14 August 2022

Nu Quantum

The Cambridge-based scientists advancing a quantum future.

Company Profile

Nu Quantum brings together a portfolio of intellectual property combining quantum optics, semiconductor photonics and information theory.

  • Date Formed: 2018
  • No. of Employees: 17
  • Website: nu-quantum.com
  • Address: Broers Building, 21 JJ Thomson Avenue, Cambridge CB3 0FA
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In summary…

Current computers are hamstrung by the way they process information using binary ‘bits’. Quantum computers will get around this problem by using qubits, making them 158 million times faster than the supercomputers of today.

This advancement will usher in a new age in humankind.

But, currently, qubits are only stable at very cold temperatures making quantum computing expensive and impractical.

With the unique ability to operate at room temperature, without compromising on quality, Nu Quantum’s single-photon technologies mean a quantum future evolves from possibility to reality. This is quantum democratization for all.


Democratizing quantum computing

Once upon a time, not so very long ago, computers weren’t as clever as they are today. Spanning wall to wall these early machines were oversized, impractical and could only perform a limited set of functions. As with everything, human endeavour brought about great advancements and today nearly everyone carries a small computer around with them in their pockets. These computers, even occasionally make phone calls.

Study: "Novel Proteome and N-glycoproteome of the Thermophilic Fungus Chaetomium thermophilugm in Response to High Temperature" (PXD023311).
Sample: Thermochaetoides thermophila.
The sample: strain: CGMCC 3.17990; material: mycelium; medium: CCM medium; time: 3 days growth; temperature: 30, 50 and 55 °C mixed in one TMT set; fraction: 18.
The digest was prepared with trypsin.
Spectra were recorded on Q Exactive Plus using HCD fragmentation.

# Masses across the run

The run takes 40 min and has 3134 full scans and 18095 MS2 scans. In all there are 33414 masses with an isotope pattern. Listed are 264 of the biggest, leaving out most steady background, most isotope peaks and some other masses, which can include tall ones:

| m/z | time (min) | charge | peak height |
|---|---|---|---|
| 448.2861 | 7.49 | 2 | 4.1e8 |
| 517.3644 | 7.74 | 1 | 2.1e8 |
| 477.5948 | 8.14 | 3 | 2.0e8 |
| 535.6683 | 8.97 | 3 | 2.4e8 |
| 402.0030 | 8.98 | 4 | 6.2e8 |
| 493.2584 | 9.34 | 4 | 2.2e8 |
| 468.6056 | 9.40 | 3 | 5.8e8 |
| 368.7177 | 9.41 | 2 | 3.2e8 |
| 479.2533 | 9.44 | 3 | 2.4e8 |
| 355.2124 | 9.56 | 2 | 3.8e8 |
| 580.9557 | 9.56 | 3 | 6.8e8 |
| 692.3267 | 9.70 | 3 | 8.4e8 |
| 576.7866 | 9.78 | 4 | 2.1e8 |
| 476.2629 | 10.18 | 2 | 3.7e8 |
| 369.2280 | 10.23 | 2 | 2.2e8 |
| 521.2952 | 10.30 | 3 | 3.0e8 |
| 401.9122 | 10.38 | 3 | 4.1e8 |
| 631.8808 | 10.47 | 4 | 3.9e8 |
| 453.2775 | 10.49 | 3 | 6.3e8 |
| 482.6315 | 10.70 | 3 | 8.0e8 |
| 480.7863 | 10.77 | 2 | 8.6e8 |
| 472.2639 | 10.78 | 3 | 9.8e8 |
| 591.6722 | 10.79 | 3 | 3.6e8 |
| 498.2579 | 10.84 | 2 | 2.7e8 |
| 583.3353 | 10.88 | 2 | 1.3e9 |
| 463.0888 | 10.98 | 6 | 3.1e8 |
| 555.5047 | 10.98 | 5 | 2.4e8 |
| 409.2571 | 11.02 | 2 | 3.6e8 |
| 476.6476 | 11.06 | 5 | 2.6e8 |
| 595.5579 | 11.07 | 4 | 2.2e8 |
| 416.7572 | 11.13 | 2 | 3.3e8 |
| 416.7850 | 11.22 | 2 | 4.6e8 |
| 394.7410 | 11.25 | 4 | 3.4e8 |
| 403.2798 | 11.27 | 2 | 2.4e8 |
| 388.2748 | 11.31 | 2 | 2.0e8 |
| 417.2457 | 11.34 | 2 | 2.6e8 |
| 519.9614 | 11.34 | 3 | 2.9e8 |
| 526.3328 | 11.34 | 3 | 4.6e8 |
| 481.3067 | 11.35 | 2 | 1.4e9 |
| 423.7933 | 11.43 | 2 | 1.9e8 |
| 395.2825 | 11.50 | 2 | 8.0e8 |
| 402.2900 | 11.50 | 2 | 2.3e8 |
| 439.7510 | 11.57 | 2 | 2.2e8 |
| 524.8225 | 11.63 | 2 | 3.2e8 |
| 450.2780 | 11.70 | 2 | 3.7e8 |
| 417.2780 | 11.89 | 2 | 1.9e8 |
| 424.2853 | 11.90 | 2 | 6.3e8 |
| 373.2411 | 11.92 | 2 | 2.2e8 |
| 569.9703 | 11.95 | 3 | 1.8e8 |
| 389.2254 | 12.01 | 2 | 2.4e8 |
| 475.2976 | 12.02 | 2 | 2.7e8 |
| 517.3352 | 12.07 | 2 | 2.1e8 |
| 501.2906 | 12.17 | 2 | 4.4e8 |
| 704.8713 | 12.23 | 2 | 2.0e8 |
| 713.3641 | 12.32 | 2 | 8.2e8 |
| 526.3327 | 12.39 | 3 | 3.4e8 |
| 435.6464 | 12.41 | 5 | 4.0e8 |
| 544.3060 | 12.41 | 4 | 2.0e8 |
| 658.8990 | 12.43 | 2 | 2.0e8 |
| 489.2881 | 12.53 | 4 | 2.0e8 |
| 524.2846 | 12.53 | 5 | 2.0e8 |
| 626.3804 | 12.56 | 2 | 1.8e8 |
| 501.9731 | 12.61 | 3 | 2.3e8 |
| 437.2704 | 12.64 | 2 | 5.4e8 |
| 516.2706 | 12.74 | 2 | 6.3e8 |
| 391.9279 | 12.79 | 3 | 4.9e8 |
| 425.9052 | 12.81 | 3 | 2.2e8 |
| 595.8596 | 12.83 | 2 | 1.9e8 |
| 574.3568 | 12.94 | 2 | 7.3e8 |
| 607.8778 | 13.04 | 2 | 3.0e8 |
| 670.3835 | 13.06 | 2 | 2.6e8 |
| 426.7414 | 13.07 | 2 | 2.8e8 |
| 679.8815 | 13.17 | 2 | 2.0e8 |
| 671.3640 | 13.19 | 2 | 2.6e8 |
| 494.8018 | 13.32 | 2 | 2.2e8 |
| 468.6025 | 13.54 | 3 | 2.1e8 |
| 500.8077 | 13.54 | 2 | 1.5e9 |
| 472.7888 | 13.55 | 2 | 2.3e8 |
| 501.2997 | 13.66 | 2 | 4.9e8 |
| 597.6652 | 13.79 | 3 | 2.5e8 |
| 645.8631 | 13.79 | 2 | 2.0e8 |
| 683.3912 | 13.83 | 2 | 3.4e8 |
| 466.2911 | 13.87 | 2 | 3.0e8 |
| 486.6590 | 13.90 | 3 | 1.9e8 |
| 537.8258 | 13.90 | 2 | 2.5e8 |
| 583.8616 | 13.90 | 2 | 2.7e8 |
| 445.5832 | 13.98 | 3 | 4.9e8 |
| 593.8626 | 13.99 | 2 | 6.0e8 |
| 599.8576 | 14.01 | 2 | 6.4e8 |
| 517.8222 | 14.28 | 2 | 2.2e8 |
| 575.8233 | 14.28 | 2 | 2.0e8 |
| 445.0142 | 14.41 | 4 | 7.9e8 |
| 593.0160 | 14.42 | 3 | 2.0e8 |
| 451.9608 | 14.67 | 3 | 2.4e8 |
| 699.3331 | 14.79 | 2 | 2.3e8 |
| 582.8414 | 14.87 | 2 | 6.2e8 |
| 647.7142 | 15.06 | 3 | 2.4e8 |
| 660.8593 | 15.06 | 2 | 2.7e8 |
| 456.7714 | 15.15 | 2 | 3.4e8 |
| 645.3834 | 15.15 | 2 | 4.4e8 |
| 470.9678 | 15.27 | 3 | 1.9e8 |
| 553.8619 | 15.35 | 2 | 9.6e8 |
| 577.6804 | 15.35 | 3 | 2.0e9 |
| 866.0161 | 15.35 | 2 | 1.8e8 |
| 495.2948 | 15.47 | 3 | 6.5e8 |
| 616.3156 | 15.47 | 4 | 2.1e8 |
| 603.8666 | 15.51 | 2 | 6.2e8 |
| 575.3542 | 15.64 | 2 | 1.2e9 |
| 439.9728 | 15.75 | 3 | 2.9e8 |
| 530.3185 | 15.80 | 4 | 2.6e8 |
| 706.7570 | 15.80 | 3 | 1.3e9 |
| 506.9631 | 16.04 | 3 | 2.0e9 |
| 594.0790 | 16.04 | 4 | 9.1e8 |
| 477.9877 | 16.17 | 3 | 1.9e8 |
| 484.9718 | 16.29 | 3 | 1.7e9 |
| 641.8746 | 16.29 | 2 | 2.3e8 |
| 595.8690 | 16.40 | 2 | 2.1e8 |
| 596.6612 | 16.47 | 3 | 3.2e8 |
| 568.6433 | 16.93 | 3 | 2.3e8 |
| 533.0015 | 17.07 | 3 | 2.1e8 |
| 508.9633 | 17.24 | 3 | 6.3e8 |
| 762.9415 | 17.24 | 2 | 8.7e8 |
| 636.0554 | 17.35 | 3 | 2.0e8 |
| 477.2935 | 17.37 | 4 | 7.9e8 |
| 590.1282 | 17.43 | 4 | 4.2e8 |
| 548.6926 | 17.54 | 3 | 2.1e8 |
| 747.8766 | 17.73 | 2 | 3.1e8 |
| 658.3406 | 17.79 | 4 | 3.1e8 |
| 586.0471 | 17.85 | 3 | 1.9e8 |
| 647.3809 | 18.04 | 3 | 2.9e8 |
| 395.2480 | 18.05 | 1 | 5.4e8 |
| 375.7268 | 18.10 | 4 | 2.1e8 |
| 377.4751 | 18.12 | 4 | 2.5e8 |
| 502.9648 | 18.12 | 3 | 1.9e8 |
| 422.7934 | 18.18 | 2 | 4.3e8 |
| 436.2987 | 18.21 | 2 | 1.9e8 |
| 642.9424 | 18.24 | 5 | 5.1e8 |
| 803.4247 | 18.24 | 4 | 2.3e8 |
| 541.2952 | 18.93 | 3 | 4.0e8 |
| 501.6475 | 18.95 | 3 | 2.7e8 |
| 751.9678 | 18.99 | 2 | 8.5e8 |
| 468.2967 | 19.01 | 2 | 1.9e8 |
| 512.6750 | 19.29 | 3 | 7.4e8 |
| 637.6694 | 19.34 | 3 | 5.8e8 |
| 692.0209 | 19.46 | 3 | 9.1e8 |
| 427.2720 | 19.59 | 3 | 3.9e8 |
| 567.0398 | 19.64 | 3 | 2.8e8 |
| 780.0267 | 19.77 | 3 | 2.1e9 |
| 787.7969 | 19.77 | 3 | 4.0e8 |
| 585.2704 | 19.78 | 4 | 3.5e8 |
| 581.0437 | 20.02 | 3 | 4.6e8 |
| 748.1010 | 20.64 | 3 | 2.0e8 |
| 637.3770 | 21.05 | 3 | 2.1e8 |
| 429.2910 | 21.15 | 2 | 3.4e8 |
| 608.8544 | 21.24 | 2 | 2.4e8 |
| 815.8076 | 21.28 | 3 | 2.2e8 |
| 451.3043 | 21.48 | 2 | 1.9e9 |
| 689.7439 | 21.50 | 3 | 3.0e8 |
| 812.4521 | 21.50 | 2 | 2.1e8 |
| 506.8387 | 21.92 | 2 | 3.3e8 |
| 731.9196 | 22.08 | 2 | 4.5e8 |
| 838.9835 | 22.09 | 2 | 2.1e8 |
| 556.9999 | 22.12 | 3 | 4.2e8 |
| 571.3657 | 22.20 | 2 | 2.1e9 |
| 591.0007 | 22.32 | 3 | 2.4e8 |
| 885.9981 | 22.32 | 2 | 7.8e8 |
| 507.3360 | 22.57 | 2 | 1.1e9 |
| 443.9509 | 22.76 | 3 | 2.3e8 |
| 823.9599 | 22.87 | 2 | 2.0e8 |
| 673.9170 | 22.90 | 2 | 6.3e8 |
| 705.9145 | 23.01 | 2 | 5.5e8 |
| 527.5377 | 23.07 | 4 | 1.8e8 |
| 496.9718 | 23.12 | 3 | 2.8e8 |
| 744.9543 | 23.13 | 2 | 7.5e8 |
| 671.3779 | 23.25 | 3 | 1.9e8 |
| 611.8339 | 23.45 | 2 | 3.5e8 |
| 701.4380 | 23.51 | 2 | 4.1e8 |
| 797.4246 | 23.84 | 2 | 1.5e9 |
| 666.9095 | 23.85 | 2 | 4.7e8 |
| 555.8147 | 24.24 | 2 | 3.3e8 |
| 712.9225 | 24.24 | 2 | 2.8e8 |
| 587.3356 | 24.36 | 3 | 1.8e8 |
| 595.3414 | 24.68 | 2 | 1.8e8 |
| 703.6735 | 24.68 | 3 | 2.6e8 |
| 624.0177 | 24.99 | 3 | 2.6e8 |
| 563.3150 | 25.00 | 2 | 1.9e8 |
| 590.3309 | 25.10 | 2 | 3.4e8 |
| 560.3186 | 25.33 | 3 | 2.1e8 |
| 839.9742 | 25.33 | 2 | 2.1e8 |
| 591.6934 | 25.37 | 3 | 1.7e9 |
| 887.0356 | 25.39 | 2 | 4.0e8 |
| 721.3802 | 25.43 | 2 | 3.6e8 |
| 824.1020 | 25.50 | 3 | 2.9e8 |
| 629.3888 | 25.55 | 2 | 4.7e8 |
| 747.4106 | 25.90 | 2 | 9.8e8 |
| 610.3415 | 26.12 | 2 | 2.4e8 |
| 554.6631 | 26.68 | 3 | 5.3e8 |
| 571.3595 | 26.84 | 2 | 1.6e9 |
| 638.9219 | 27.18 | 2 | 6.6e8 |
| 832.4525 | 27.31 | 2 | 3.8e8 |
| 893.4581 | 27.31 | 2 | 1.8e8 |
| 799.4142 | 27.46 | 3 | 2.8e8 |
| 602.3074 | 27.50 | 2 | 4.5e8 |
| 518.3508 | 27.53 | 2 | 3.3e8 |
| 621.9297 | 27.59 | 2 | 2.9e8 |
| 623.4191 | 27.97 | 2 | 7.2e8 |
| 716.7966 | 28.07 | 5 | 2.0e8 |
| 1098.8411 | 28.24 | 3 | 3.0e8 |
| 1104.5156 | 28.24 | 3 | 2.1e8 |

The point of this preamble is, that although computers are getting smaller and smaller, and cleverer and cleverer, there will always be limitations to what they can do. Or more specifically, they’ll always be limitations as to how fast they can do certain tasks.

That’s because computers work in bits, or binary digits. Essentially, all the information they process is converted into a collection of ones and zeros. The word ‘wonder’, for example, would look something like this to a computer: 01110111 01101111 01101110 01100100 01100101 01110010. 

And although all these ones and zeros enable modern computers to store and process huge amounts of information, the more information they have to process, the more ones and zeros are needed. And that makes them as slow and cumbersome as their predecessors when it comes to solving hugely complex problems, such as simulating how molecules will react in different situations when trying to discover new drugs.

This is where quantum computing comes in.

By using qubits (quantum bits) rather than regular bits, calculations can happen much more quickly. That’s because qubits can be both one and zero at the same time. While it’s mind-boggling to try to understand quantum computing – here the famous Richard Feynman quote comes to mind: ‘if you think you understand quantum mechanics, then you don’t’ – all we mortals need to understand is that this means they’ll be fast.

And by fast, we’re talking 158 million times faster than today’s supercomputers.

This brings a new world of opportunities.

As well as expediting the discovery of life-changing drugs, there are other potential uses too: